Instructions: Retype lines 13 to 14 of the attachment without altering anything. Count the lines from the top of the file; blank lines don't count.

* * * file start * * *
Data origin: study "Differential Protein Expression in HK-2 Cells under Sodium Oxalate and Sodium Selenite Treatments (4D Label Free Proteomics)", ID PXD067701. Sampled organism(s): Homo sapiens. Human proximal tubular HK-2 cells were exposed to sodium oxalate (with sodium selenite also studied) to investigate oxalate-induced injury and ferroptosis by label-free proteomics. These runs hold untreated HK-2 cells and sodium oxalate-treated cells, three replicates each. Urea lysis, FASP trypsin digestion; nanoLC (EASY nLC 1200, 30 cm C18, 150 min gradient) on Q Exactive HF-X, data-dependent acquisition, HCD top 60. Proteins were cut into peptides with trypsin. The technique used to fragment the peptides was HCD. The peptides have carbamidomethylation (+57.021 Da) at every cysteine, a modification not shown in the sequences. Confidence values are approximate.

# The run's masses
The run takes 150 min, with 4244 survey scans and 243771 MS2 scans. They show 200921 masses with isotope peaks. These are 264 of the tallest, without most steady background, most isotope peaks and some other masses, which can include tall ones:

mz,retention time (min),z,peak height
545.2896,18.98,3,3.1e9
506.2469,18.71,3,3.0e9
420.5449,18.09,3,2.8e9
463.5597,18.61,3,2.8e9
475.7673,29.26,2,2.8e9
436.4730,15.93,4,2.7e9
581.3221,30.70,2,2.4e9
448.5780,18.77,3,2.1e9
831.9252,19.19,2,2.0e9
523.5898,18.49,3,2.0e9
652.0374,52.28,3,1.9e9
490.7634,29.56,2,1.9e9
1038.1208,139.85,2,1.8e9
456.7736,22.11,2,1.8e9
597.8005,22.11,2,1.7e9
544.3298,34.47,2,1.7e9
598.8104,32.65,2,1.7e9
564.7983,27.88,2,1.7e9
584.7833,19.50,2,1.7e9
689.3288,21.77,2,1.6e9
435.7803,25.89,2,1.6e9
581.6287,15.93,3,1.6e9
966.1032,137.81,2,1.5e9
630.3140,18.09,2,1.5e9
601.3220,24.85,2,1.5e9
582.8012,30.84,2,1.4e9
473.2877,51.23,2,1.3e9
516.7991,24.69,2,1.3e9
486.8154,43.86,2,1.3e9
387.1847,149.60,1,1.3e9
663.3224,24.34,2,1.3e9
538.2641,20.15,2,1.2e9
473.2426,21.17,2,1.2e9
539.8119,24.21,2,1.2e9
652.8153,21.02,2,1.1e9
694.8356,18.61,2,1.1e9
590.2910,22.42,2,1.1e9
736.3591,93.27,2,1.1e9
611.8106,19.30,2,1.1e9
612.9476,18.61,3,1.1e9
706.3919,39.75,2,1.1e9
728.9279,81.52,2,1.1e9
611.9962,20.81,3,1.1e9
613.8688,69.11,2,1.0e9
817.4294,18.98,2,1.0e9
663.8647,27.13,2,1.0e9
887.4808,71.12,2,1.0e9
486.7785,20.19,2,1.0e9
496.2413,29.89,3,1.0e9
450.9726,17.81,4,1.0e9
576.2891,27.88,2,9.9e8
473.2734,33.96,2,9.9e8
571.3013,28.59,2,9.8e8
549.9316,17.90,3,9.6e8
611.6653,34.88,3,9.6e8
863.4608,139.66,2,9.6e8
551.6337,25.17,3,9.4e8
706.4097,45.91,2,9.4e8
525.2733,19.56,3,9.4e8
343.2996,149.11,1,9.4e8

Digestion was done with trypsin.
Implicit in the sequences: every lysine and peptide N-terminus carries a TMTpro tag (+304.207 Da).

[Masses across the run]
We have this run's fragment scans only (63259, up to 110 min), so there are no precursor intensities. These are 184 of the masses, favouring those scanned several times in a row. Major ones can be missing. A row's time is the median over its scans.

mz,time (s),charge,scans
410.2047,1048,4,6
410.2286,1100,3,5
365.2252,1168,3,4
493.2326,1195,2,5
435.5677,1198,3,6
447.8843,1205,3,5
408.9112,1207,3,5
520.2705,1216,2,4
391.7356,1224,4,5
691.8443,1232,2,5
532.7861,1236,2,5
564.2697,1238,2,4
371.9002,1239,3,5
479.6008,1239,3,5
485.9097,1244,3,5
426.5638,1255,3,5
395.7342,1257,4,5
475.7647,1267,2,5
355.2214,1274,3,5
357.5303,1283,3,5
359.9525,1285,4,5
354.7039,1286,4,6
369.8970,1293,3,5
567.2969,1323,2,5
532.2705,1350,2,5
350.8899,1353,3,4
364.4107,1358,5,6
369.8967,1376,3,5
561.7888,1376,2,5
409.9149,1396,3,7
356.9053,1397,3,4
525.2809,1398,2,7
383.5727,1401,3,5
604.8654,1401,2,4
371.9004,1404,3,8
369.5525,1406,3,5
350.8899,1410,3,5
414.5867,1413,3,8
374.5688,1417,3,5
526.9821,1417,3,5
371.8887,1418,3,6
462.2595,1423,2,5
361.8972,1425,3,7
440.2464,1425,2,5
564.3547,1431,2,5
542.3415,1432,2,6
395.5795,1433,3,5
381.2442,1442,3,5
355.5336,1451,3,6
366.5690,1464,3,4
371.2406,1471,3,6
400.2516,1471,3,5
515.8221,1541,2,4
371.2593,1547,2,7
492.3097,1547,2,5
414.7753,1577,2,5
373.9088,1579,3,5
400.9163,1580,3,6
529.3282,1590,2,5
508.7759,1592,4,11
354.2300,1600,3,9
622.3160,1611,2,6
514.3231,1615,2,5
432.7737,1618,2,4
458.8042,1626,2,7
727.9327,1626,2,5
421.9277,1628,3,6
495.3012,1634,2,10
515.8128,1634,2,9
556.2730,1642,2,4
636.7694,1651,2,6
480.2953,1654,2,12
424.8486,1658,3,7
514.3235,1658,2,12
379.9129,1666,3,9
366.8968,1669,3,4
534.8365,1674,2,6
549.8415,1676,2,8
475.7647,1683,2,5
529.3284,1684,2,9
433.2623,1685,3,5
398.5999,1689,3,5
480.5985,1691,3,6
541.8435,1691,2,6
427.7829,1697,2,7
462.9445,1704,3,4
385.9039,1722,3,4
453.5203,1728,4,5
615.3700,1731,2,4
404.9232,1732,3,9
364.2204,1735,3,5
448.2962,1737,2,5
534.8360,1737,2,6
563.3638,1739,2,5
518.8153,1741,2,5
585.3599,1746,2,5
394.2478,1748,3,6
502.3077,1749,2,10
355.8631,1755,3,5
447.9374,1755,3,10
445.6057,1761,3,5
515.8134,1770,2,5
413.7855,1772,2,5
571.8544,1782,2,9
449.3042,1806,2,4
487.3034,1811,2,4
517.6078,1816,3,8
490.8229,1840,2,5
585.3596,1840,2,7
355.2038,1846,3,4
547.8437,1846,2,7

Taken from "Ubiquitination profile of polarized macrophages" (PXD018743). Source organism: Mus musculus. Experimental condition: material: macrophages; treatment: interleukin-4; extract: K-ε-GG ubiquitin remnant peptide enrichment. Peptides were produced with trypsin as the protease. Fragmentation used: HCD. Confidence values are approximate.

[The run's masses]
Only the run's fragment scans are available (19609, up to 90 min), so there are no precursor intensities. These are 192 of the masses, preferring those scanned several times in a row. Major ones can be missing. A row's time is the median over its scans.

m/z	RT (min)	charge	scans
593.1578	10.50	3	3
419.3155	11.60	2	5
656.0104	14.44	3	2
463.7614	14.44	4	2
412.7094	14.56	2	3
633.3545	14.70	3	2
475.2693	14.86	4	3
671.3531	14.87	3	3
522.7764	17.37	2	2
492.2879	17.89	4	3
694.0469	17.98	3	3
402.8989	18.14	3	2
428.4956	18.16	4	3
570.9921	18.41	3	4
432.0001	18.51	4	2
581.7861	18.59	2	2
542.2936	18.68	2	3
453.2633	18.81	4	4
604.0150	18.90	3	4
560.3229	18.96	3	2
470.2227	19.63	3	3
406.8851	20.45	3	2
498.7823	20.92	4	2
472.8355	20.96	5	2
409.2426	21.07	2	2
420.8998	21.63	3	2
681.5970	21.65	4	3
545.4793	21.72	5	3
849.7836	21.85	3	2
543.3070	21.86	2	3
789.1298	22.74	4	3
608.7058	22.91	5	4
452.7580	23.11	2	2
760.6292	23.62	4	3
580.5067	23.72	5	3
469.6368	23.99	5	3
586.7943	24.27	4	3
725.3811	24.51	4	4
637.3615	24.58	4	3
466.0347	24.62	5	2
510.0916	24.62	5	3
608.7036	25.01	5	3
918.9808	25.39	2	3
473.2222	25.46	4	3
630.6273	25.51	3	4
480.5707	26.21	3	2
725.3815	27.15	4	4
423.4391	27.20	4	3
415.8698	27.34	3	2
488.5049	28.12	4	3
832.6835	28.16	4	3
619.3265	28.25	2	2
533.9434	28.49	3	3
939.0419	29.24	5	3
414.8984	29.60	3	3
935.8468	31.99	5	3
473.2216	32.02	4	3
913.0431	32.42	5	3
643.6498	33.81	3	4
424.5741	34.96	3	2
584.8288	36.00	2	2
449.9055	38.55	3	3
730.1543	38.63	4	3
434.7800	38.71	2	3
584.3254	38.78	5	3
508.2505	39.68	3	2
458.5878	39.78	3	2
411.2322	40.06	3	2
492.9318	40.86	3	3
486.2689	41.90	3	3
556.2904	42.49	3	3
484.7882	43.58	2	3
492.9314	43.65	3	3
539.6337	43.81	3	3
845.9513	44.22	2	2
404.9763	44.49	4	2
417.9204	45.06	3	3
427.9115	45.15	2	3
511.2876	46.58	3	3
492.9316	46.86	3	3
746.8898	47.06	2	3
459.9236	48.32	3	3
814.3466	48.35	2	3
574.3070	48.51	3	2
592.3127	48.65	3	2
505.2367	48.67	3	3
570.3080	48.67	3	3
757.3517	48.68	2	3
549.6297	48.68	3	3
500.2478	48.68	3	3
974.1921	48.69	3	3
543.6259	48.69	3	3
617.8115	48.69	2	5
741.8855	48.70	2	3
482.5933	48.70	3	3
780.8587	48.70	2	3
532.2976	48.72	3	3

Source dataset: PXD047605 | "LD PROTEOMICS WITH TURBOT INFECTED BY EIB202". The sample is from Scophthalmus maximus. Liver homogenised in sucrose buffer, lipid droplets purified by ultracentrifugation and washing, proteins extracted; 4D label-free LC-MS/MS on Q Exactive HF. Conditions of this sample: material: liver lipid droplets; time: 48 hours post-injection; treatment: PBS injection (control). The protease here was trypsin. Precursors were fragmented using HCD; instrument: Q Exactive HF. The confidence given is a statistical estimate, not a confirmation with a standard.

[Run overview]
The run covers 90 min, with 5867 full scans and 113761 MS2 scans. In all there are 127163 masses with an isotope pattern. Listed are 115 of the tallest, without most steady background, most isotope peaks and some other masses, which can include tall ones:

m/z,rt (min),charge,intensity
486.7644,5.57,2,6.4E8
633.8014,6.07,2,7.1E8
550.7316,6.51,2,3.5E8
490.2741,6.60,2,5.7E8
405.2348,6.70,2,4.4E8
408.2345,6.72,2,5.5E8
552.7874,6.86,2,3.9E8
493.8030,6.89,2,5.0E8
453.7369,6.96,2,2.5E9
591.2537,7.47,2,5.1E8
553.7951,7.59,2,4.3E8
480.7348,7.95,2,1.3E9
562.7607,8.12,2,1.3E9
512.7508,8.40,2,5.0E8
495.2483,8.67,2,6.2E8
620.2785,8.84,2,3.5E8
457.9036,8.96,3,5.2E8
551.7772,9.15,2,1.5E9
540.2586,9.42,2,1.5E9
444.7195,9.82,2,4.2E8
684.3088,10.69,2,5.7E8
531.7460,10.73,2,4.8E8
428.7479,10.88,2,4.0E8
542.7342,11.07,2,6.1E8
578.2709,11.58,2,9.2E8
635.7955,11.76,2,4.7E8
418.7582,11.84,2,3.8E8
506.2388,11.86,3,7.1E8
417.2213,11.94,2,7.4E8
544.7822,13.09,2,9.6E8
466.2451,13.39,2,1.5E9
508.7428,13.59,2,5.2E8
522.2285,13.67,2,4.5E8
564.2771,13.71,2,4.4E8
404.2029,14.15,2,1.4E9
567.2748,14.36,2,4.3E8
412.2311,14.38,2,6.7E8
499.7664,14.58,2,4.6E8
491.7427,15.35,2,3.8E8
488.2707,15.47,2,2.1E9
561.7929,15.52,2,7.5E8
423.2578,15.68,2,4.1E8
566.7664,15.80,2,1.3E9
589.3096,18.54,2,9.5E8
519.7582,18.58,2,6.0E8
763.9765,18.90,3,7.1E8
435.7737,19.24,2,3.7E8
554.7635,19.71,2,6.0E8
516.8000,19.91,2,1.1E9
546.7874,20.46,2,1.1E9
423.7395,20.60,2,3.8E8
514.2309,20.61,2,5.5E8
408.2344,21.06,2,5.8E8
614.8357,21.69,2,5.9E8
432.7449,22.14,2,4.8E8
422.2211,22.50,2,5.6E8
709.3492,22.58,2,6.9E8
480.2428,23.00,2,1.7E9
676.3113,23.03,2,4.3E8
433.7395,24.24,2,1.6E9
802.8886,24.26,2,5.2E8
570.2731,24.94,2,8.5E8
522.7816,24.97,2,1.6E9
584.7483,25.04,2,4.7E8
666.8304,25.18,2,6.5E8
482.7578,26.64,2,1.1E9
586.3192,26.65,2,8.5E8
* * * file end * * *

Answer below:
831.9252,19.19,2,2.0e9
523.5898,18.49,3,2.0e9